Okay, so here we are, back again (finally) with a completely new stegfs! And when we say new, we mean totally rewritten! It's much better at not overwriting your existing files (although it can and will still happen) and it's a lot more customisable.
Warning! stegfs 2015.08 is not backwards compatible!
However, onto the good stuff:
Lo, there too are a number of sad points:
- More bytes for data, less for metadata
- Choose your crypto at mkfs time (now using [libcrypt])
- File systems are no longer architecture dependant (score one for
network byte order!)
- There's no longer any need to prefix directories with +
- And hopefully the code generally all round better than before (having
been rewritten with a few more years experience, et cetera)
I think that's pretty much everything for now; sorry it's been so long, but (as far as file systems go I feel) too many releases are likely to negatively affect stability, hence the delay.
- stegfs is not (yet) multi-threaded—if you have a large
read/write, it will block—this is something we're looking at
working on soon
- As was mentioned above: it's not backwards compatible, but hopefully
it will be as we move forward
It looks as though the latest Android update (Lollipop) causes encrypt to crash when attempting to encrypt/decrypt files. We're working on a fix and will make it available as soon as it's ready.
It's time for a new project: hide. And as the name suggests, it hides data. It is in fact a steganographic image tool.
We've been slowly working on it for a couple of months now, and were really hoping to have (particularly) the UI a little more polished, but unfortunately the Prime Minister of the United Kingdom has decided to go above and beyond by proposing to outlaw encryption.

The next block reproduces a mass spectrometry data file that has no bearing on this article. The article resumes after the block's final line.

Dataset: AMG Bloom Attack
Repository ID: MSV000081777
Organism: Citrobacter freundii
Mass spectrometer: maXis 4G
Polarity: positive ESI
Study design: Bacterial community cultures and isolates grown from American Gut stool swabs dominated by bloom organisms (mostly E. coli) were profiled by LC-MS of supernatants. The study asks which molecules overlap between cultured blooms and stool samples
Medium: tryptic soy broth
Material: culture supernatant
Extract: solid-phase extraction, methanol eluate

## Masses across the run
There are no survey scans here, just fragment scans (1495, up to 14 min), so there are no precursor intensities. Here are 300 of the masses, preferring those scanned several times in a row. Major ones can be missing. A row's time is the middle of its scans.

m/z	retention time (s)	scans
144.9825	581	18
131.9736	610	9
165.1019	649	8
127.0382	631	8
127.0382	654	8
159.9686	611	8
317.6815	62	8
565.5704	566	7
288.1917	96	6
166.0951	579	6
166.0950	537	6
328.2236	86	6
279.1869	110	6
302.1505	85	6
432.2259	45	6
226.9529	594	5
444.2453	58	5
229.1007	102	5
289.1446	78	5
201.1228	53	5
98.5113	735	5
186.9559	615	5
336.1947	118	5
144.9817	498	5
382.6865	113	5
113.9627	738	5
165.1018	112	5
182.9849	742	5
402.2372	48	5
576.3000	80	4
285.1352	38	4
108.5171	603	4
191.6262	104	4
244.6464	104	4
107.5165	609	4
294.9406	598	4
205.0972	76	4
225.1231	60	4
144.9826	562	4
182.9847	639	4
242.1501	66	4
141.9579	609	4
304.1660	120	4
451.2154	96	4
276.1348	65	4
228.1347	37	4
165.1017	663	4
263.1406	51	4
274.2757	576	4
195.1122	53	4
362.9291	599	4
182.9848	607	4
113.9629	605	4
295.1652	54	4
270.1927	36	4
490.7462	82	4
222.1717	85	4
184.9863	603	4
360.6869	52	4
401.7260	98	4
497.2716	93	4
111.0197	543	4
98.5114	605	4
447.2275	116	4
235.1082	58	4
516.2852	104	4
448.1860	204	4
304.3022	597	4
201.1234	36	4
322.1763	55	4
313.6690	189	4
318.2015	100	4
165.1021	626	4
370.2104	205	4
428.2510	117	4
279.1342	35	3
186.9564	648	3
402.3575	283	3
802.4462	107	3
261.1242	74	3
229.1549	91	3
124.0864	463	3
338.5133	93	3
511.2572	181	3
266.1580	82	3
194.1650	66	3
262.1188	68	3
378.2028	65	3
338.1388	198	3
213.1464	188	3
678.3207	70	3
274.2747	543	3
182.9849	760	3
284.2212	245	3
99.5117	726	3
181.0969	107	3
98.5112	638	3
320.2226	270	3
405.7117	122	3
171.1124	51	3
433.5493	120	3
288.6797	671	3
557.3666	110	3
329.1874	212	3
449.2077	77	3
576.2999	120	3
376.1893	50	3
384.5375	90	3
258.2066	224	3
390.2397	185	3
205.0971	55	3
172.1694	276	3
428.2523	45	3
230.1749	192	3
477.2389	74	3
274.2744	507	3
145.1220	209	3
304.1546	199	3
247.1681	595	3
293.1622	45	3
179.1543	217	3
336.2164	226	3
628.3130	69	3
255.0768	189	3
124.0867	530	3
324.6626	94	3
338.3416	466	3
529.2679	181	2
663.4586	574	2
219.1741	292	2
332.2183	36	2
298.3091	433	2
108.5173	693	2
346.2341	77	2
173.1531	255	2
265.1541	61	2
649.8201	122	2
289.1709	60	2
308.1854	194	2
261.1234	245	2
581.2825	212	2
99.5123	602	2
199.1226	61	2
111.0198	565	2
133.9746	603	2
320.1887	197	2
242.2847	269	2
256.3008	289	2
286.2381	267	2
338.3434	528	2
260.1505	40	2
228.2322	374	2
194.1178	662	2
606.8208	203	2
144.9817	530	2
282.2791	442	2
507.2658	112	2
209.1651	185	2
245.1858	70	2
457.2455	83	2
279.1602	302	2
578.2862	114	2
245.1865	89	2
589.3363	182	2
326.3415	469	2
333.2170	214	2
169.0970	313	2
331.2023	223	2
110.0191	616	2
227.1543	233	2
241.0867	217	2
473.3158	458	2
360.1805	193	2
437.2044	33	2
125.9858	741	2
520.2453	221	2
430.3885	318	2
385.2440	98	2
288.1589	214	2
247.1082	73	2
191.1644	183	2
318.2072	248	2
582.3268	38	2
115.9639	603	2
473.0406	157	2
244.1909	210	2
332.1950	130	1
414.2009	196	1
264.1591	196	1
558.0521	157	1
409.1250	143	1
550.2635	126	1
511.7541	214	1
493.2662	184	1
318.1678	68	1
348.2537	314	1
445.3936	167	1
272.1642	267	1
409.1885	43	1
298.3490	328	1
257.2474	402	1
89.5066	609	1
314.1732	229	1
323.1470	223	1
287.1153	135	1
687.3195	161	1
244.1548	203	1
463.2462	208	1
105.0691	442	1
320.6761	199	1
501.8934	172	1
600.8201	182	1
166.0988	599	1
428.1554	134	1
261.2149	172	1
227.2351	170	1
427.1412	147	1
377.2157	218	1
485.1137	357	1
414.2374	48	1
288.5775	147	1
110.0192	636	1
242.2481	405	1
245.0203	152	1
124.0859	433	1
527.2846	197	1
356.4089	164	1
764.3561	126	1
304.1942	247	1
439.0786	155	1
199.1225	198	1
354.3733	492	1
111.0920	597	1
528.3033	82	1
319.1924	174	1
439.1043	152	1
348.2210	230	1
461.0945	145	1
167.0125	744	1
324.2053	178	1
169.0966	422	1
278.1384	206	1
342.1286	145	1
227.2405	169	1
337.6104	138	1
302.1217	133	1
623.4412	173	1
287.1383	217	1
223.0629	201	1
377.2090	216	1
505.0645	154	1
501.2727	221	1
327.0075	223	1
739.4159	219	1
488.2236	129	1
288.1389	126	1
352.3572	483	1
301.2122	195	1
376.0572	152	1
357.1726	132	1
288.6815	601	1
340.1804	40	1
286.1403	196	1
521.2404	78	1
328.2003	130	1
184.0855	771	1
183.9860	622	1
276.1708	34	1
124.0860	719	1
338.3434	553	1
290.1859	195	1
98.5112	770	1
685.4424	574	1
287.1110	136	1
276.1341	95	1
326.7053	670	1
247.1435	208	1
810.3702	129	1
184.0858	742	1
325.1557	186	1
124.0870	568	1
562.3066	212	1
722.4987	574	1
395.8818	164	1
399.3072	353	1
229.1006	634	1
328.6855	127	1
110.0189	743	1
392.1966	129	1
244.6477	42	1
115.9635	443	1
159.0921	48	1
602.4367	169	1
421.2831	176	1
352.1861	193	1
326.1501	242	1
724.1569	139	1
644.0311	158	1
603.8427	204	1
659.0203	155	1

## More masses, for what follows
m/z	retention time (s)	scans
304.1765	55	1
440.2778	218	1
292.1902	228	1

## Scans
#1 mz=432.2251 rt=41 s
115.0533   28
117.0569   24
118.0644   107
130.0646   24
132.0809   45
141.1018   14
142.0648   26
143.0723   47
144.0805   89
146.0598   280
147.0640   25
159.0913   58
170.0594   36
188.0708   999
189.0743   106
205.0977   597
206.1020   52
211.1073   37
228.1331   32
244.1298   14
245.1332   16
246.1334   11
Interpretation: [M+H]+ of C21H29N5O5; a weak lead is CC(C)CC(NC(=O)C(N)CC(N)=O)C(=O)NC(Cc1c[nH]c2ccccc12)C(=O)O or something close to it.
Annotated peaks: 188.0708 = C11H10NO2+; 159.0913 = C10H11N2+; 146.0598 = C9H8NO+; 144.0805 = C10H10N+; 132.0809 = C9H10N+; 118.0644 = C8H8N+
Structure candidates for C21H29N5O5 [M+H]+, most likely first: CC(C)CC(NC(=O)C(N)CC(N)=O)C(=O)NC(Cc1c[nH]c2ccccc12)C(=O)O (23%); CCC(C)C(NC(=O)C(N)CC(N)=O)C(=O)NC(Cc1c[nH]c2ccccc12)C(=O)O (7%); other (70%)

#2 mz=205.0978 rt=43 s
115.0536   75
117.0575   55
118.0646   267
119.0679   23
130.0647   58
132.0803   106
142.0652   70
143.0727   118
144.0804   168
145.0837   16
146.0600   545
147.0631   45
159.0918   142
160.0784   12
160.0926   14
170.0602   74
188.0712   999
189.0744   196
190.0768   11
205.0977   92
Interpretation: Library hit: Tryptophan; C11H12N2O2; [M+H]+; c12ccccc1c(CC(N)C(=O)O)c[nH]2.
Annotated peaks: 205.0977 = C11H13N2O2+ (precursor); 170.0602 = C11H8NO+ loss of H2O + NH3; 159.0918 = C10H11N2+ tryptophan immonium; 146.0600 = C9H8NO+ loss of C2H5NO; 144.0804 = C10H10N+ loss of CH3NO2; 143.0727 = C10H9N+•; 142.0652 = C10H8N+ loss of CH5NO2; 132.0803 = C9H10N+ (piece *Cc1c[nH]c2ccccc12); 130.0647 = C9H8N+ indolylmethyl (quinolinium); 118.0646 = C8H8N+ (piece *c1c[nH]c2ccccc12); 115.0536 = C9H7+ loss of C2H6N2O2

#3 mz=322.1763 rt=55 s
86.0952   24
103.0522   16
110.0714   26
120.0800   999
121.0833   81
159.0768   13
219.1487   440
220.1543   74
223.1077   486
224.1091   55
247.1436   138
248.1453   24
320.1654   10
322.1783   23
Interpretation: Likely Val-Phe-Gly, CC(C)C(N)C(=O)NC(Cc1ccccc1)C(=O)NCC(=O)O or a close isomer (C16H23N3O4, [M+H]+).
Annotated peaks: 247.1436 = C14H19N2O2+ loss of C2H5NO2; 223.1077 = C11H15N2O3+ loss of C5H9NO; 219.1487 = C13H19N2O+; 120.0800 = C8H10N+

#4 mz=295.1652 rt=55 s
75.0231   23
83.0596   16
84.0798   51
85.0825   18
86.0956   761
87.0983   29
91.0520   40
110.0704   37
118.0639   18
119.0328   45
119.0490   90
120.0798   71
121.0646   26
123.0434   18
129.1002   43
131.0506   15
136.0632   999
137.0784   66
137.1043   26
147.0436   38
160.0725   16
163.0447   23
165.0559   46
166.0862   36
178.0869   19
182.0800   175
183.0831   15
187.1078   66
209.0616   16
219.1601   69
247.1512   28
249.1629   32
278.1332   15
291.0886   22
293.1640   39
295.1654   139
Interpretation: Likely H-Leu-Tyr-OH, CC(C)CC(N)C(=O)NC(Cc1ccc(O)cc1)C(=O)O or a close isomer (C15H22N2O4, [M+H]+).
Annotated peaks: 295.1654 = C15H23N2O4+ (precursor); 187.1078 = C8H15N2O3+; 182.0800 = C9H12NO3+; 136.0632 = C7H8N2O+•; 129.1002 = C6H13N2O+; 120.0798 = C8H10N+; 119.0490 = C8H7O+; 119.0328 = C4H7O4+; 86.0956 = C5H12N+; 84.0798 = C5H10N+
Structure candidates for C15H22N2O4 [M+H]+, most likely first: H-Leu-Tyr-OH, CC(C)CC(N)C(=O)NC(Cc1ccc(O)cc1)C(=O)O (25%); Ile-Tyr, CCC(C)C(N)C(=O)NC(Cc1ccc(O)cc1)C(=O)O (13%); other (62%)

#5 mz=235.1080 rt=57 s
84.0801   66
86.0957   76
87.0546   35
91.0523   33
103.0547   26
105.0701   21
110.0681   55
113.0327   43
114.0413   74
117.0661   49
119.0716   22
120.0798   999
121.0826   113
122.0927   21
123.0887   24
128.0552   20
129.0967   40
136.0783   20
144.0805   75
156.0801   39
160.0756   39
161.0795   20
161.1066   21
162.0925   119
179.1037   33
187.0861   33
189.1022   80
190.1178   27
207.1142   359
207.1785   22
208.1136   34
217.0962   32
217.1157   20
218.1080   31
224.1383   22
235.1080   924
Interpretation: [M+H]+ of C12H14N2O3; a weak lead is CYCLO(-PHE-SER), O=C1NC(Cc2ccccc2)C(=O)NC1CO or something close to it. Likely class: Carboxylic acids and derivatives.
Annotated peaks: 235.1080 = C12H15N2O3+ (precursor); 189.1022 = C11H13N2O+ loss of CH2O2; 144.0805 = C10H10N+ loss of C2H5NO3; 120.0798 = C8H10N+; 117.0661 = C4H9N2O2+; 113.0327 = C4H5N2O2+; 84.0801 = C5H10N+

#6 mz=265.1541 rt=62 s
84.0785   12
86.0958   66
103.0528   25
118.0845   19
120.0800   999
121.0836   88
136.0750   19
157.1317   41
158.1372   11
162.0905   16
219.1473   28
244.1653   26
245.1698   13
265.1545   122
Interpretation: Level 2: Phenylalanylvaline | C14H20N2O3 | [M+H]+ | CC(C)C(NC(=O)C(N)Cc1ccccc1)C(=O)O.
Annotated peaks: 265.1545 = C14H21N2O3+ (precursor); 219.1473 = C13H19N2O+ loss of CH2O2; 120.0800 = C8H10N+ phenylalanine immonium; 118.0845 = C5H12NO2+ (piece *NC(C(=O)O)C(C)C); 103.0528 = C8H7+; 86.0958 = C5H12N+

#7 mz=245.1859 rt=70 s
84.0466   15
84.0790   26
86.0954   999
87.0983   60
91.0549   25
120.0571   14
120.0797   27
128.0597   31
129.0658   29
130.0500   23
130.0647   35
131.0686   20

If he intends to have you brought in for questioning just because he cannot read the data your transmitting across the internet, how about we provide everyone with a simple way to share cat pictures while still getting your message across ;-)
It's still very much in development, but is usable and works excellently along side encrypt. Currently only the lossless image formats PNG, TIFF, and WebP are supported through shared object libraries. Check out the project page as well as the source code (and the lovely test images of myself running).
So we're back again with another early-in-the-year release. There are several bug fixes on all platforms and a couple of new features (again for all platforms). These include: fixed the Android/Windows incompatibility; plugged a range of memory leaks; updated directory handling; advanced users can now disable to standard encrypt file header (see below); new notification on Android for when progress is complete; better random IV; new Slackware package.
NB: If you disable the file header you will need to remember which algorithms and encryption mode you selected when you come to decrypt your files.
That's pretty much it for now, if it doesn't work for you let us know by opening a new bug report, and we'll see what we can do to fix it for you.
Edit: The initial 2015.01 release had a subtle bug regarding secure memory—it didn't request enough from the OS. This resulted in out of memory errors (naturally). We've increased the amount of memory requested, and packaged up a new release: 2015.01.1.
~ The encrypt Development Team
It's been a long time, but I have finally been able to rewrite stegfs to my own liking. It's near-enough a complete rewrite, however a few things have stayed the same. For instance the file system structure has stayed the same, although this doesn't mean this new version is compatible with the old - the new stegfs IS NOT BACKWARDS COMPATIBLE.
It makes use of a lot of ideas that were implemented in the more recent versions of encrypt; such as storing integers in network byte order (for portability), reducing code complexity (to make it easier to maintain and enhance), and laying some good groundwork for future compatibility. The IO performance has been improved, although stegfs has (temporarily) regressed to being single threaded, and you can be sure that when you delete a file, it is completely deleted (previously only the file header was deleted).
It's not yet ready for a proper release, but it seems stable enough — it's at least as stable as version 2010.01 was. There's a little more testing to be done, as well as getting all of the build scripts back in working order. Hopefully in the next few months there'll be a new public release, and I can go back to seeing if Dropbox can handle syncing a 1GB steganographic file system ;-)